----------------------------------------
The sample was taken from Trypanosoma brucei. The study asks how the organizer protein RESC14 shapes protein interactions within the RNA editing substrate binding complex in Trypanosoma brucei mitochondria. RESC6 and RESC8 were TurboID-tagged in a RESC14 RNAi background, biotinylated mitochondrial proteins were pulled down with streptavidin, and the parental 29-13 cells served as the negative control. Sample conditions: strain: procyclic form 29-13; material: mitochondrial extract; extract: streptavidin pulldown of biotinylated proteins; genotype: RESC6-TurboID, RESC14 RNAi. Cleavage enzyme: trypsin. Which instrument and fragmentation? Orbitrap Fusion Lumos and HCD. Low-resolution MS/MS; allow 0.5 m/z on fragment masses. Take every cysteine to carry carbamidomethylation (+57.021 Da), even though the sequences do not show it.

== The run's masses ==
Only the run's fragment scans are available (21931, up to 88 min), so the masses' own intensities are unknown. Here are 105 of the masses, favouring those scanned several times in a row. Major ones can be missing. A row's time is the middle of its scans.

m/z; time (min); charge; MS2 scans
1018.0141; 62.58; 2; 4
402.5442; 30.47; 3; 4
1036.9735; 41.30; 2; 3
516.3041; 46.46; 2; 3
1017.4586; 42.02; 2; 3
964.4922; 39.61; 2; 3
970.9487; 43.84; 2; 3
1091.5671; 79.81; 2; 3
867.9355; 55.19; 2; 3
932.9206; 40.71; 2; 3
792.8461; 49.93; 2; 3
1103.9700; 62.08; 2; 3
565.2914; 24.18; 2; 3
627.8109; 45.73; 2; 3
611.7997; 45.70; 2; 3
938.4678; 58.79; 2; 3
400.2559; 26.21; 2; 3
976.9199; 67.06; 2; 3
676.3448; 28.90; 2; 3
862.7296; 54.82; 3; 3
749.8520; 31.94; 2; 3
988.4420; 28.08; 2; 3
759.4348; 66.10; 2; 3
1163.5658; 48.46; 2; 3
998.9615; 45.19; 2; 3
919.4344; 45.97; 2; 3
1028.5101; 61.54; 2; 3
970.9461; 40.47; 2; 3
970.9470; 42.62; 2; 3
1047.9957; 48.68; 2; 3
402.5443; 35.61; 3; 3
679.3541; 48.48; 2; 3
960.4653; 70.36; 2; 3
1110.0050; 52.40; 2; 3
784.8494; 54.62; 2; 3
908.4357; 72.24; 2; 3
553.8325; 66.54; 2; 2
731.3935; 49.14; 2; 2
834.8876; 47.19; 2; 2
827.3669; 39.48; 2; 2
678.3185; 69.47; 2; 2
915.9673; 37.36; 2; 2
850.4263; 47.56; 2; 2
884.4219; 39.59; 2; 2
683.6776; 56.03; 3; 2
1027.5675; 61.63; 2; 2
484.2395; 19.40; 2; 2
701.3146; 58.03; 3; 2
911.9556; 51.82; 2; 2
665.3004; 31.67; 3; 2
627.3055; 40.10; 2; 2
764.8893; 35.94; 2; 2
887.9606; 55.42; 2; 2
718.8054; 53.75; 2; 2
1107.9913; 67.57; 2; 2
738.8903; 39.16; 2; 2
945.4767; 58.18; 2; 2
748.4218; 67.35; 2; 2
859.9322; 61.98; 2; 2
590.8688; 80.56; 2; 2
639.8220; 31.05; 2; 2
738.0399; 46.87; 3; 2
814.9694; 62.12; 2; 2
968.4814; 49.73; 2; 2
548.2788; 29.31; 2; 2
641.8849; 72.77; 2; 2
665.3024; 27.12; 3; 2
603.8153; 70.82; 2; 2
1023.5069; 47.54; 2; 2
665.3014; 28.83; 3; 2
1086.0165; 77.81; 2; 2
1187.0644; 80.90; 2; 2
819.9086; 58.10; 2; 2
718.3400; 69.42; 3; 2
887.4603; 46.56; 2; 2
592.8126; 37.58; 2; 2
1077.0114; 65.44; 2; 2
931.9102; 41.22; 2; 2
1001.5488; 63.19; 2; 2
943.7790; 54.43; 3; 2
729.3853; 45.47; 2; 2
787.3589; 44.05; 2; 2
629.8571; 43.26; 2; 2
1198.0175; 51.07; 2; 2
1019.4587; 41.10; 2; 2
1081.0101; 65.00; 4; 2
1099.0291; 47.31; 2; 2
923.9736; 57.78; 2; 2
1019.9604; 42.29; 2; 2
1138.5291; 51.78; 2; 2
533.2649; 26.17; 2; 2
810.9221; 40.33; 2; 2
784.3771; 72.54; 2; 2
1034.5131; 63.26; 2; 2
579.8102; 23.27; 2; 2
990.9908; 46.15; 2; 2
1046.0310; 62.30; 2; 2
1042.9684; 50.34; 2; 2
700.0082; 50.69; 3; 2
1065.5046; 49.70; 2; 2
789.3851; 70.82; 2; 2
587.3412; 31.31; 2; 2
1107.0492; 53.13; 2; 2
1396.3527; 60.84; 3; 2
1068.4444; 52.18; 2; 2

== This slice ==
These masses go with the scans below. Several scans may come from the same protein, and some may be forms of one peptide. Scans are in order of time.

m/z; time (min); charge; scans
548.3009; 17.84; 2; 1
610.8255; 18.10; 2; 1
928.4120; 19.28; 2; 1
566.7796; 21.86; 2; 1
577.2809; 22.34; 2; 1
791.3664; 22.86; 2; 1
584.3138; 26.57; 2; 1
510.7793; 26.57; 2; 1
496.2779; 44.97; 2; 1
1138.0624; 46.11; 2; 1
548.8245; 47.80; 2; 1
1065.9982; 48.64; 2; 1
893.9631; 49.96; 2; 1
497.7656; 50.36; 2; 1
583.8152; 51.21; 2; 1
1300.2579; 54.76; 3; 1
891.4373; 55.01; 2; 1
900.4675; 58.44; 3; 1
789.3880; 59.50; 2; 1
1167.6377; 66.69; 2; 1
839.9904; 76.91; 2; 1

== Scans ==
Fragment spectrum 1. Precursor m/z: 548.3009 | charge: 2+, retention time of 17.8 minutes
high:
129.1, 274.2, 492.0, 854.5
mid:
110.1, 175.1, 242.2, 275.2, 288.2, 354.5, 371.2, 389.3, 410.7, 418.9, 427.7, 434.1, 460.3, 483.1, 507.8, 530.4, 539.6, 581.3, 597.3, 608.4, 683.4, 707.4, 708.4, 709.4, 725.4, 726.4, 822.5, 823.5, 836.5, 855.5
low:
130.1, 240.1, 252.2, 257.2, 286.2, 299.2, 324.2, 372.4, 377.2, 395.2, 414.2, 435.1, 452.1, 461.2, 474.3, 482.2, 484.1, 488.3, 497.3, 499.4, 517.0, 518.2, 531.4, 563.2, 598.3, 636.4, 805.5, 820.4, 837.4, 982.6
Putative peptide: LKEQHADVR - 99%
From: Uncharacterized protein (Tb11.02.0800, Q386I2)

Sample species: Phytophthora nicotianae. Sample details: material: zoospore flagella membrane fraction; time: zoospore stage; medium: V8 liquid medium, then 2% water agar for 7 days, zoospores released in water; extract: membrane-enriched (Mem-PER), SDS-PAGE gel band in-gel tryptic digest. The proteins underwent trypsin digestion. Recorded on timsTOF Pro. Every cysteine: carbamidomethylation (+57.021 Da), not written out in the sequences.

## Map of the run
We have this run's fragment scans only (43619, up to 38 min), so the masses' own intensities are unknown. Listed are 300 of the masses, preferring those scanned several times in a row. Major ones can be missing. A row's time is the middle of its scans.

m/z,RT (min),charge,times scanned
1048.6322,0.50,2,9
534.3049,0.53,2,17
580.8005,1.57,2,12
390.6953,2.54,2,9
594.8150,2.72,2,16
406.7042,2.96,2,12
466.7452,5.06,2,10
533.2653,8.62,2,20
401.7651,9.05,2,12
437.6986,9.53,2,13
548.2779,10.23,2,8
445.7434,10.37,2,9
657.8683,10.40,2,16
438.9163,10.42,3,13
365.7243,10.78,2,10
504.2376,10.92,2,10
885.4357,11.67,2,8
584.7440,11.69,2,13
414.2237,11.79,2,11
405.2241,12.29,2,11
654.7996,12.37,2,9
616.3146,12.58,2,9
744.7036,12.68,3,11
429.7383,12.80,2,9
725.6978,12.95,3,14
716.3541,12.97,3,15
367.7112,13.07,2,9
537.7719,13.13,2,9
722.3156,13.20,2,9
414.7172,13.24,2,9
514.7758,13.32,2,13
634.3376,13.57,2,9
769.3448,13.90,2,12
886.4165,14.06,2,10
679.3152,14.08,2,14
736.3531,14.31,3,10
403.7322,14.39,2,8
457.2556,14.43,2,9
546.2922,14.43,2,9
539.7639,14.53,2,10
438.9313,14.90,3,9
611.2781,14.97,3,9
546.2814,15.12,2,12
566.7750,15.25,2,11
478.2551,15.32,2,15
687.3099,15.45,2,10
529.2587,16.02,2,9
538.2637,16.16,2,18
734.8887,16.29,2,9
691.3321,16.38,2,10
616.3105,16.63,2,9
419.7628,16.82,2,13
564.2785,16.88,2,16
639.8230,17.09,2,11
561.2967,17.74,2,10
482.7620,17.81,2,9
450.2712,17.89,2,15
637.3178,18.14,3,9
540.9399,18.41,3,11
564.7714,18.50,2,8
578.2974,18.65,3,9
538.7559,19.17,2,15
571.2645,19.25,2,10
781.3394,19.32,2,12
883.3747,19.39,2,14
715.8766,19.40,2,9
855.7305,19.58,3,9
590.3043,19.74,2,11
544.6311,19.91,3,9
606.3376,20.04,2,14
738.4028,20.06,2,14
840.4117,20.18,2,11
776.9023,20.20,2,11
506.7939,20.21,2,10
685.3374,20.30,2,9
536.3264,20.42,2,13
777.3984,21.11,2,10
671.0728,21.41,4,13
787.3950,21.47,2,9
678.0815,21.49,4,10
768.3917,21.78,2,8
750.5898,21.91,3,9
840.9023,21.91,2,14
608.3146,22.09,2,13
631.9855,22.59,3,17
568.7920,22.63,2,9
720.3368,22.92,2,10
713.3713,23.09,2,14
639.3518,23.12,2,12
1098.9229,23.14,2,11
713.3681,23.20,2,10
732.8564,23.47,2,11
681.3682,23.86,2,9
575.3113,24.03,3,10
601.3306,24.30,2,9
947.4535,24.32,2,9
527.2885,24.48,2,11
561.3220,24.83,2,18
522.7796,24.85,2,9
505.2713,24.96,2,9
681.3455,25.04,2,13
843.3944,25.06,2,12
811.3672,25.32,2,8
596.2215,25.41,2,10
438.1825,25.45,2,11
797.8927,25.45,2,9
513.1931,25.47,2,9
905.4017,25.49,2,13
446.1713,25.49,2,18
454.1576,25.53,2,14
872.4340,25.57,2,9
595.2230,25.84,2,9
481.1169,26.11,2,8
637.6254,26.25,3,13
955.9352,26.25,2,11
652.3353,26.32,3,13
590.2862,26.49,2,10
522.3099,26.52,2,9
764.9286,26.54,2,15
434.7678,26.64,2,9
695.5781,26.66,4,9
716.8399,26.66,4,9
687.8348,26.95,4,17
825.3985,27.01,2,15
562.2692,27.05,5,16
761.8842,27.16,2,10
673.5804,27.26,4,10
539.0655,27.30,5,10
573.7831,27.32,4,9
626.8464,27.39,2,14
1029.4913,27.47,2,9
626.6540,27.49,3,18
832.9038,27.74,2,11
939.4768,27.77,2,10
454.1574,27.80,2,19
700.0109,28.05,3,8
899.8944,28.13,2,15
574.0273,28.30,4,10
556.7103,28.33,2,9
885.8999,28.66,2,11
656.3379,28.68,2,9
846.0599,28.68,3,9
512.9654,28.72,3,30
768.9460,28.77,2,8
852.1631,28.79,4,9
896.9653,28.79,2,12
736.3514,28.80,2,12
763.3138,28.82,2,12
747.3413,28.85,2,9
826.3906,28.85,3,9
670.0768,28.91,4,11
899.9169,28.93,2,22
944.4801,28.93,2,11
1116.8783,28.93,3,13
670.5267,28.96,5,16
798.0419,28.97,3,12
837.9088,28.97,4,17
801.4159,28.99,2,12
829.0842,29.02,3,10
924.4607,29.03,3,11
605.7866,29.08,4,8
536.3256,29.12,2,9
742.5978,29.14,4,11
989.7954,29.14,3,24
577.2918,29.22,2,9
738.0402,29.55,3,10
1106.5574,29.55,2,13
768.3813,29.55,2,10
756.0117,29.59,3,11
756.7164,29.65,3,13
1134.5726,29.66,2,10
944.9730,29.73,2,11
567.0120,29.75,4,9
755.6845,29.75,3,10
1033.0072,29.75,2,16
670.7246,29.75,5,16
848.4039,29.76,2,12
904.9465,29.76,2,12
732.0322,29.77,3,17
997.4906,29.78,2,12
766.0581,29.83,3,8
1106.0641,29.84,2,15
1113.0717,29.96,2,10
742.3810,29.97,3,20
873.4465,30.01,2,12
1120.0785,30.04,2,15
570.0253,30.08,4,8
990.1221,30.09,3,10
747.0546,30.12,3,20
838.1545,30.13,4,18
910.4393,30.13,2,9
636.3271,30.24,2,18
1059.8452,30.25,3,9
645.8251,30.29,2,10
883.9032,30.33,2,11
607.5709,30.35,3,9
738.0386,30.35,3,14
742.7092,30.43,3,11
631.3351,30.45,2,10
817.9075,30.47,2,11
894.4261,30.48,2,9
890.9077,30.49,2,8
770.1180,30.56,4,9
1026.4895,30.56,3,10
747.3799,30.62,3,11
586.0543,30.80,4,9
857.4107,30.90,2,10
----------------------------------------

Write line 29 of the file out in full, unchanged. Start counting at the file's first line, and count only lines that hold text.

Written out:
998.9615; 45.19; 2; 3